font-family CSS property allows for a prioritized list of font family names and/or generic family names to be specified for the selected element. Unlike most other CSS properties, values are separated by a comma to indicate that they are alternatives. The browser will select the first font on the list that is installed on the computer, or that can be downloaded.
You should always add at least one generic family in a font-family list, since there’s no guarantee that a specific font is installed on the computer or can be downloaded.
Font family names must either be given quoted as strings, or unquoted as a sequence of one or more identifiers. This means that punctuation characters and digits at the start of each token must be escaped in unquoted font family names.
Here a few examples how it’s done right:
On our example, let’s add a font-family to the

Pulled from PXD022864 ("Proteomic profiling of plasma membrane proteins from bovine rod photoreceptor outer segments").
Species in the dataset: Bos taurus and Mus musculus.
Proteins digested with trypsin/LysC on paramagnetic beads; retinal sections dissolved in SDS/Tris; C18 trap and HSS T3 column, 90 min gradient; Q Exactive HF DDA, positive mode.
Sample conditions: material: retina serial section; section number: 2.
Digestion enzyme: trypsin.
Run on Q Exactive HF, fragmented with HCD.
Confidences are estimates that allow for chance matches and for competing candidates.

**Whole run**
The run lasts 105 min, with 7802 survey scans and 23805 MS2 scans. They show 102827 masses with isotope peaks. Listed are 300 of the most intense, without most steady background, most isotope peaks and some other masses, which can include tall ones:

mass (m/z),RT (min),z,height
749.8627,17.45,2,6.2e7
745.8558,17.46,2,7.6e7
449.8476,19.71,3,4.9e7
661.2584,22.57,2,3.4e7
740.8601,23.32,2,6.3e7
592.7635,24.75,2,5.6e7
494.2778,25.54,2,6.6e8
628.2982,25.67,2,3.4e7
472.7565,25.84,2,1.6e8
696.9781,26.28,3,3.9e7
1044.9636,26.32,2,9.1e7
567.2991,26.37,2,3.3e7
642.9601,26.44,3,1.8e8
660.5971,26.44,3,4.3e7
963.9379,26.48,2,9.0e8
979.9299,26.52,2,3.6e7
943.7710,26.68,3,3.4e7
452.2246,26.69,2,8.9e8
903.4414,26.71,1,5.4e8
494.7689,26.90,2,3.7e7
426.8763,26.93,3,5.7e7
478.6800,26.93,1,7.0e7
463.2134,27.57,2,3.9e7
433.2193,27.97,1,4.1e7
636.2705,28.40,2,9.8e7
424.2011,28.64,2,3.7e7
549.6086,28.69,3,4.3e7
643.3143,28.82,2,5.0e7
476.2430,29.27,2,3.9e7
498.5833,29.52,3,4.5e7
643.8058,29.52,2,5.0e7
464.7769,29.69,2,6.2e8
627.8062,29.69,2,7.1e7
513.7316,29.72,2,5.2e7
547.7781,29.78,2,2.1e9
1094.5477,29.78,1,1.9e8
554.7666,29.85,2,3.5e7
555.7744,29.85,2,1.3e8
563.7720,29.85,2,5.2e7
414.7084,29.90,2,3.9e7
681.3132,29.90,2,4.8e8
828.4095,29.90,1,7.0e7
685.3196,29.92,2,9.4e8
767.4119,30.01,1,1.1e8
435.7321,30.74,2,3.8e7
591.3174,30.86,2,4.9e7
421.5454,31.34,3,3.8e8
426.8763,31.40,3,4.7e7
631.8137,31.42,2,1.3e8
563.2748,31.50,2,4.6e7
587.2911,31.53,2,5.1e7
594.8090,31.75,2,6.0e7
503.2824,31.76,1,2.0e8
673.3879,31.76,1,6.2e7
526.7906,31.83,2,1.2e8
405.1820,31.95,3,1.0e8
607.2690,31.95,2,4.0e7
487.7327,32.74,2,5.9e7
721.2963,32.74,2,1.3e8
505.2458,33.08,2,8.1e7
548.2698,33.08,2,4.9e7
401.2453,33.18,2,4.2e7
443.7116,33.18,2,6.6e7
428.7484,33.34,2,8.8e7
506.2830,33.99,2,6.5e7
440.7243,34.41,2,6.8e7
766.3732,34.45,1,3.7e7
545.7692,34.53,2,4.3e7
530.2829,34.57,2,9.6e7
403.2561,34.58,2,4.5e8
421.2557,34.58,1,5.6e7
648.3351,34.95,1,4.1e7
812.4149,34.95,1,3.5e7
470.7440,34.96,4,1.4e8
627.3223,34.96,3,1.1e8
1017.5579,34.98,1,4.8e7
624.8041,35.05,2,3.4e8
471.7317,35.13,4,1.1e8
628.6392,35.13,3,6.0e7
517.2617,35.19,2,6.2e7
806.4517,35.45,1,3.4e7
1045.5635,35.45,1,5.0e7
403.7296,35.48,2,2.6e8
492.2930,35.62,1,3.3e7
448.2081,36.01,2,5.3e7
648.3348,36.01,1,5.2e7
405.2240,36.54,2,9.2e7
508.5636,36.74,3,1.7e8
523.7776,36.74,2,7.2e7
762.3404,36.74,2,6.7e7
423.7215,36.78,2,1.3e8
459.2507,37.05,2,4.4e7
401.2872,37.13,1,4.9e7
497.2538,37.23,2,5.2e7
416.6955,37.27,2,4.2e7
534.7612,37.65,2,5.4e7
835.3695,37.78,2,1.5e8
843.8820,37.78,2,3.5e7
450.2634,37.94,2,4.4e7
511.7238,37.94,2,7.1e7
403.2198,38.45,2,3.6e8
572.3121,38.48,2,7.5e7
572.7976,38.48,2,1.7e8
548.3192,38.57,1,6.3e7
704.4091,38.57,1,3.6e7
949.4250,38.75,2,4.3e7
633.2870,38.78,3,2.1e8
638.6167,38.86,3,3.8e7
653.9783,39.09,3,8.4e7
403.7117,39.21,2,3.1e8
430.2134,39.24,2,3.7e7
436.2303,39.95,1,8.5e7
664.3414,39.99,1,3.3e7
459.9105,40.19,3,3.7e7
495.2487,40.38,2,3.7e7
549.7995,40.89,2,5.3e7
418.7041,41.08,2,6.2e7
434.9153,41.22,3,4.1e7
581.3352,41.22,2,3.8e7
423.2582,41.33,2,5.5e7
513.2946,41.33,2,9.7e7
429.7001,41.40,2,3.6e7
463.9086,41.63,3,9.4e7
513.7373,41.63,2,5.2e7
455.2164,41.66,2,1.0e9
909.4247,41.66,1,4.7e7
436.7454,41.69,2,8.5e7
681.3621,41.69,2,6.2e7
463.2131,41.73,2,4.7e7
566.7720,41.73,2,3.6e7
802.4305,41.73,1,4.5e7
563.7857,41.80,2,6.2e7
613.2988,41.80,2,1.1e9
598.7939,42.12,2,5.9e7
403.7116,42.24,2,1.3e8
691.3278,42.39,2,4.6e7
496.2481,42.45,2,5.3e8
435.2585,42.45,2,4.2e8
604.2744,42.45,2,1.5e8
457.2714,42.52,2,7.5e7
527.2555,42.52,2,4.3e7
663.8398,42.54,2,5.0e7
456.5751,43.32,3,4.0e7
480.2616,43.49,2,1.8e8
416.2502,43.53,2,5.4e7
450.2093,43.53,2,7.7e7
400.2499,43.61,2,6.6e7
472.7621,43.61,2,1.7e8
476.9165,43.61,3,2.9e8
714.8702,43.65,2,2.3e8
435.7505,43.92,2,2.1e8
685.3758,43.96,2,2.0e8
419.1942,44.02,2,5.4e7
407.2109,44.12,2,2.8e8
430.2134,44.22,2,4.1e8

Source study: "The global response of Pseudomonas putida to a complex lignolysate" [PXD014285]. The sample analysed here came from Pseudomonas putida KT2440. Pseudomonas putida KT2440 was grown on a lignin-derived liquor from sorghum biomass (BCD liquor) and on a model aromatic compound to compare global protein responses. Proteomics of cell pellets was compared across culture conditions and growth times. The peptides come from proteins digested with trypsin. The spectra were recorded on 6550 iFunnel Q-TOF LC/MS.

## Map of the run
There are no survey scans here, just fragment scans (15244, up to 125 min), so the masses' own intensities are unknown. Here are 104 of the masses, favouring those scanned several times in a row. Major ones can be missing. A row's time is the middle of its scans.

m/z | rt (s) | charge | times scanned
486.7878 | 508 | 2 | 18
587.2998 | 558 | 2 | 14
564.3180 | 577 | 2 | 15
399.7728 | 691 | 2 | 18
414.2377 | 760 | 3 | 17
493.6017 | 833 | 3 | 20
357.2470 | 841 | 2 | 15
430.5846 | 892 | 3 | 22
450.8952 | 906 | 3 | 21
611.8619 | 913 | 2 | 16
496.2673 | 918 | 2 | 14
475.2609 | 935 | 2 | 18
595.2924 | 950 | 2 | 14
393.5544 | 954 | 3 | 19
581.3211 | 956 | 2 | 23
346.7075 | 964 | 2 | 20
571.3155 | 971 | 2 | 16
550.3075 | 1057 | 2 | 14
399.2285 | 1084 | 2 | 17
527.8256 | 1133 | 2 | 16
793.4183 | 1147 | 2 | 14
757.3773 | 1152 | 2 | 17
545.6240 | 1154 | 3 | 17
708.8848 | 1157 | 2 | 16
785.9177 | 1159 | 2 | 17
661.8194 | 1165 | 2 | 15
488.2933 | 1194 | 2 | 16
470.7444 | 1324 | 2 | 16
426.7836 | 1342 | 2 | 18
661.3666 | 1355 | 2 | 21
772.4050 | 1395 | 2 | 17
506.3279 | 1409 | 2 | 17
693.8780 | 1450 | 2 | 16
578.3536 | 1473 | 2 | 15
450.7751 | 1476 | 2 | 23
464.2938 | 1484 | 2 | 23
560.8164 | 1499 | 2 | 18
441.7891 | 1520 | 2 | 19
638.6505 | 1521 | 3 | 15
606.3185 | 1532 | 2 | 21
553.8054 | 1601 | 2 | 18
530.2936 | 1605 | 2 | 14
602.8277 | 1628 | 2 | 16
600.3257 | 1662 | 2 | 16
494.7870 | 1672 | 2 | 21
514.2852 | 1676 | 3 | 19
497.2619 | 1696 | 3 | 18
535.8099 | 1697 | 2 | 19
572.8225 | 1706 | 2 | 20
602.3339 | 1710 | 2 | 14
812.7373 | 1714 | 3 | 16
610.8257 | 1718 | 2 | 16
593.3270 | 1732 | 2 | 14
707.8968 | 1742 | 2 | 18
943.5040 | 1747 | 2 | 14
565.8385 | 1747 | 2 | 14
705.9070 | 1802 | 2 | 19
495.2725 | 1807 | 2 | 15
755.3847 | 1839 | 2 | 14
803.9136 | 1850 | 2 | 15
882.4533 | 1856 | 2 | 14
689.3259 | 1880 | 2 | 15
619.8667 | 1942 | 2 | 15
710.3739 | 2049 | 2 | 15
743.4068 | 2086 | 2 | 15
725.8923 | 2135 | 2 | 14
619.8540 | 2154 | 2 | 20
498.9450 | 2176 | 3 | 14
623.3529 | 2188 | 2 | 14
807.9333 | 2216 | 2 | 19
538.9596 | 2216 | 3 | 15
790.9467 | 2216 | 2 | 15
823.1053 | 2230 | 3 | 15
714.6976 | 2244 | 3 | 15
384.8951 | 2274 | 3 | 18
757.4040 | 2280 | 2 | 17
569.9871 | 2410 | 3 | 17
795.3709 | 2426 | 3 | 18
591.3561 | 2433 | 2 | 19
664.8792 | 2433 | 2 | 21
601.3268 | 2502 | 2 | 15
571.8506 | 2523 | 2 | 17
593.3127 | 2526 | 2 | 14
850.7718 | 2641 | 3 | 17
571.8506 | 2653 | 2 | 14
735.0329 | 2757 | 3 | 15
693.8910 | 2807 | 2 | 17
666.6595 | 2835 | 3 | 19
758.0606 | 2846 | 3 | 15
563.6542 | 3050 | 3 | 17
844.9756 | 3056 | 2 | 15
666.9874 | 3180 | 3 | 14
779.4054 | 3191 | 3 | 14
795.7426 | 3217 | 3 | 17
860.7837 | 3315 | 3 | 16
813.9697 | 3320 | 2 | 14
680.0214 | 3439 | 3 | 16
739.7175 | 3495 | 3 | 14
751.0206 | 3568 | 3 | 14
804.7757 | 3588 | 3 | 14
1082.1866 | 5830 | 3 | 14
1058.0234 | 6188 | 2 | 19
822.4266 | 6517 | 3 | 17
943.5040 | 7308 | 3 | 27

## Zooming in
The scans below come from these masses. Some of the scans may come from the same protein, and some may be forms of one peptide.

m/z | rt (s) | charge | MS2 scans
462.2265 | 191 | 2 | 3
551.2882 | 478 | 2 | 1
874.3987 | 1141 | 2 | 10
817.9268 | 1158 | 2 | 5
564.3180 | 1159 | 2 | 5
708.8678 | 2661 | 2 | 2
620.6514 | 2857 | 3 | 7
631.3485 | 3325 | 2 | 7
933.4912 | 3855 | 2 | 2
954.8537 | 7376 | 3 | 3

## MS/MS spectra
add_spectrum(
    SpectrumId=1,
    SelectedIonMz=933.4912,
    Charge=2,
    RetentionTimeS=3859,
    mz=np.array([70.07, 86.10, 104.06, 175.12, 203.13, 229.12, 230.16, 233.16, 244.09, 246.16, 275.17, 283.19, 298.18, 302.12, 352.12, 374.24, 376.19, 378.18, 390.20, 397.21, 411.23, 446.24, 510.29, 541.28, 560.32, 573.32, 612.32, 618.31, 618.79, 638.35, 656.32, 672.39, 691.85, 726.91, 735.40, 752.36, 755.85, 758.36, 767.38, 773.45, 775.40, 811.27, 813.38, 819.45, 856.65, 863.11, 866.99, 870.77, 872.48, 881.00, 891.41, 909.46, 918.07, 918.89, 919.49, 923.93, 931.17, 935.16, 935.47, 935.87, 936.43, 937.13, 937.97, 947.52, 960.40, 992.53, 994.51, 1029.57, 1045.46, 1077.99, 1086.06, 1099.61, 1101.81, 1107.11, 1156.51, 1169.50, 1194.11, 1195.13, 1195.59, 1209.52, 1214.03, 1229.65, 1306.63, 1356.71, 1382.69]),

div we’ve created before.
If you hit refresh (CMD + R) again, your font-family should have changed from the default serif to sans-serif.
font-size property allows you to set a font size for the text in your Element. There are different ways to set font-sizes that can get a little tricky, so let us only use the most basic technique for now. We will assign fixed pixel values to our elements:
First you can see we set the
font-size for everything inside of the html element to a small
10px (by default modern browsers set 16px). All the elements on the inside will inherit this value, if they don’t have a different rule for their font size. As you can see, the h1 has a value of
32px assigned, so the browser shows us a big heading while the div has the small text size without having a specific
font-size property declared for itself.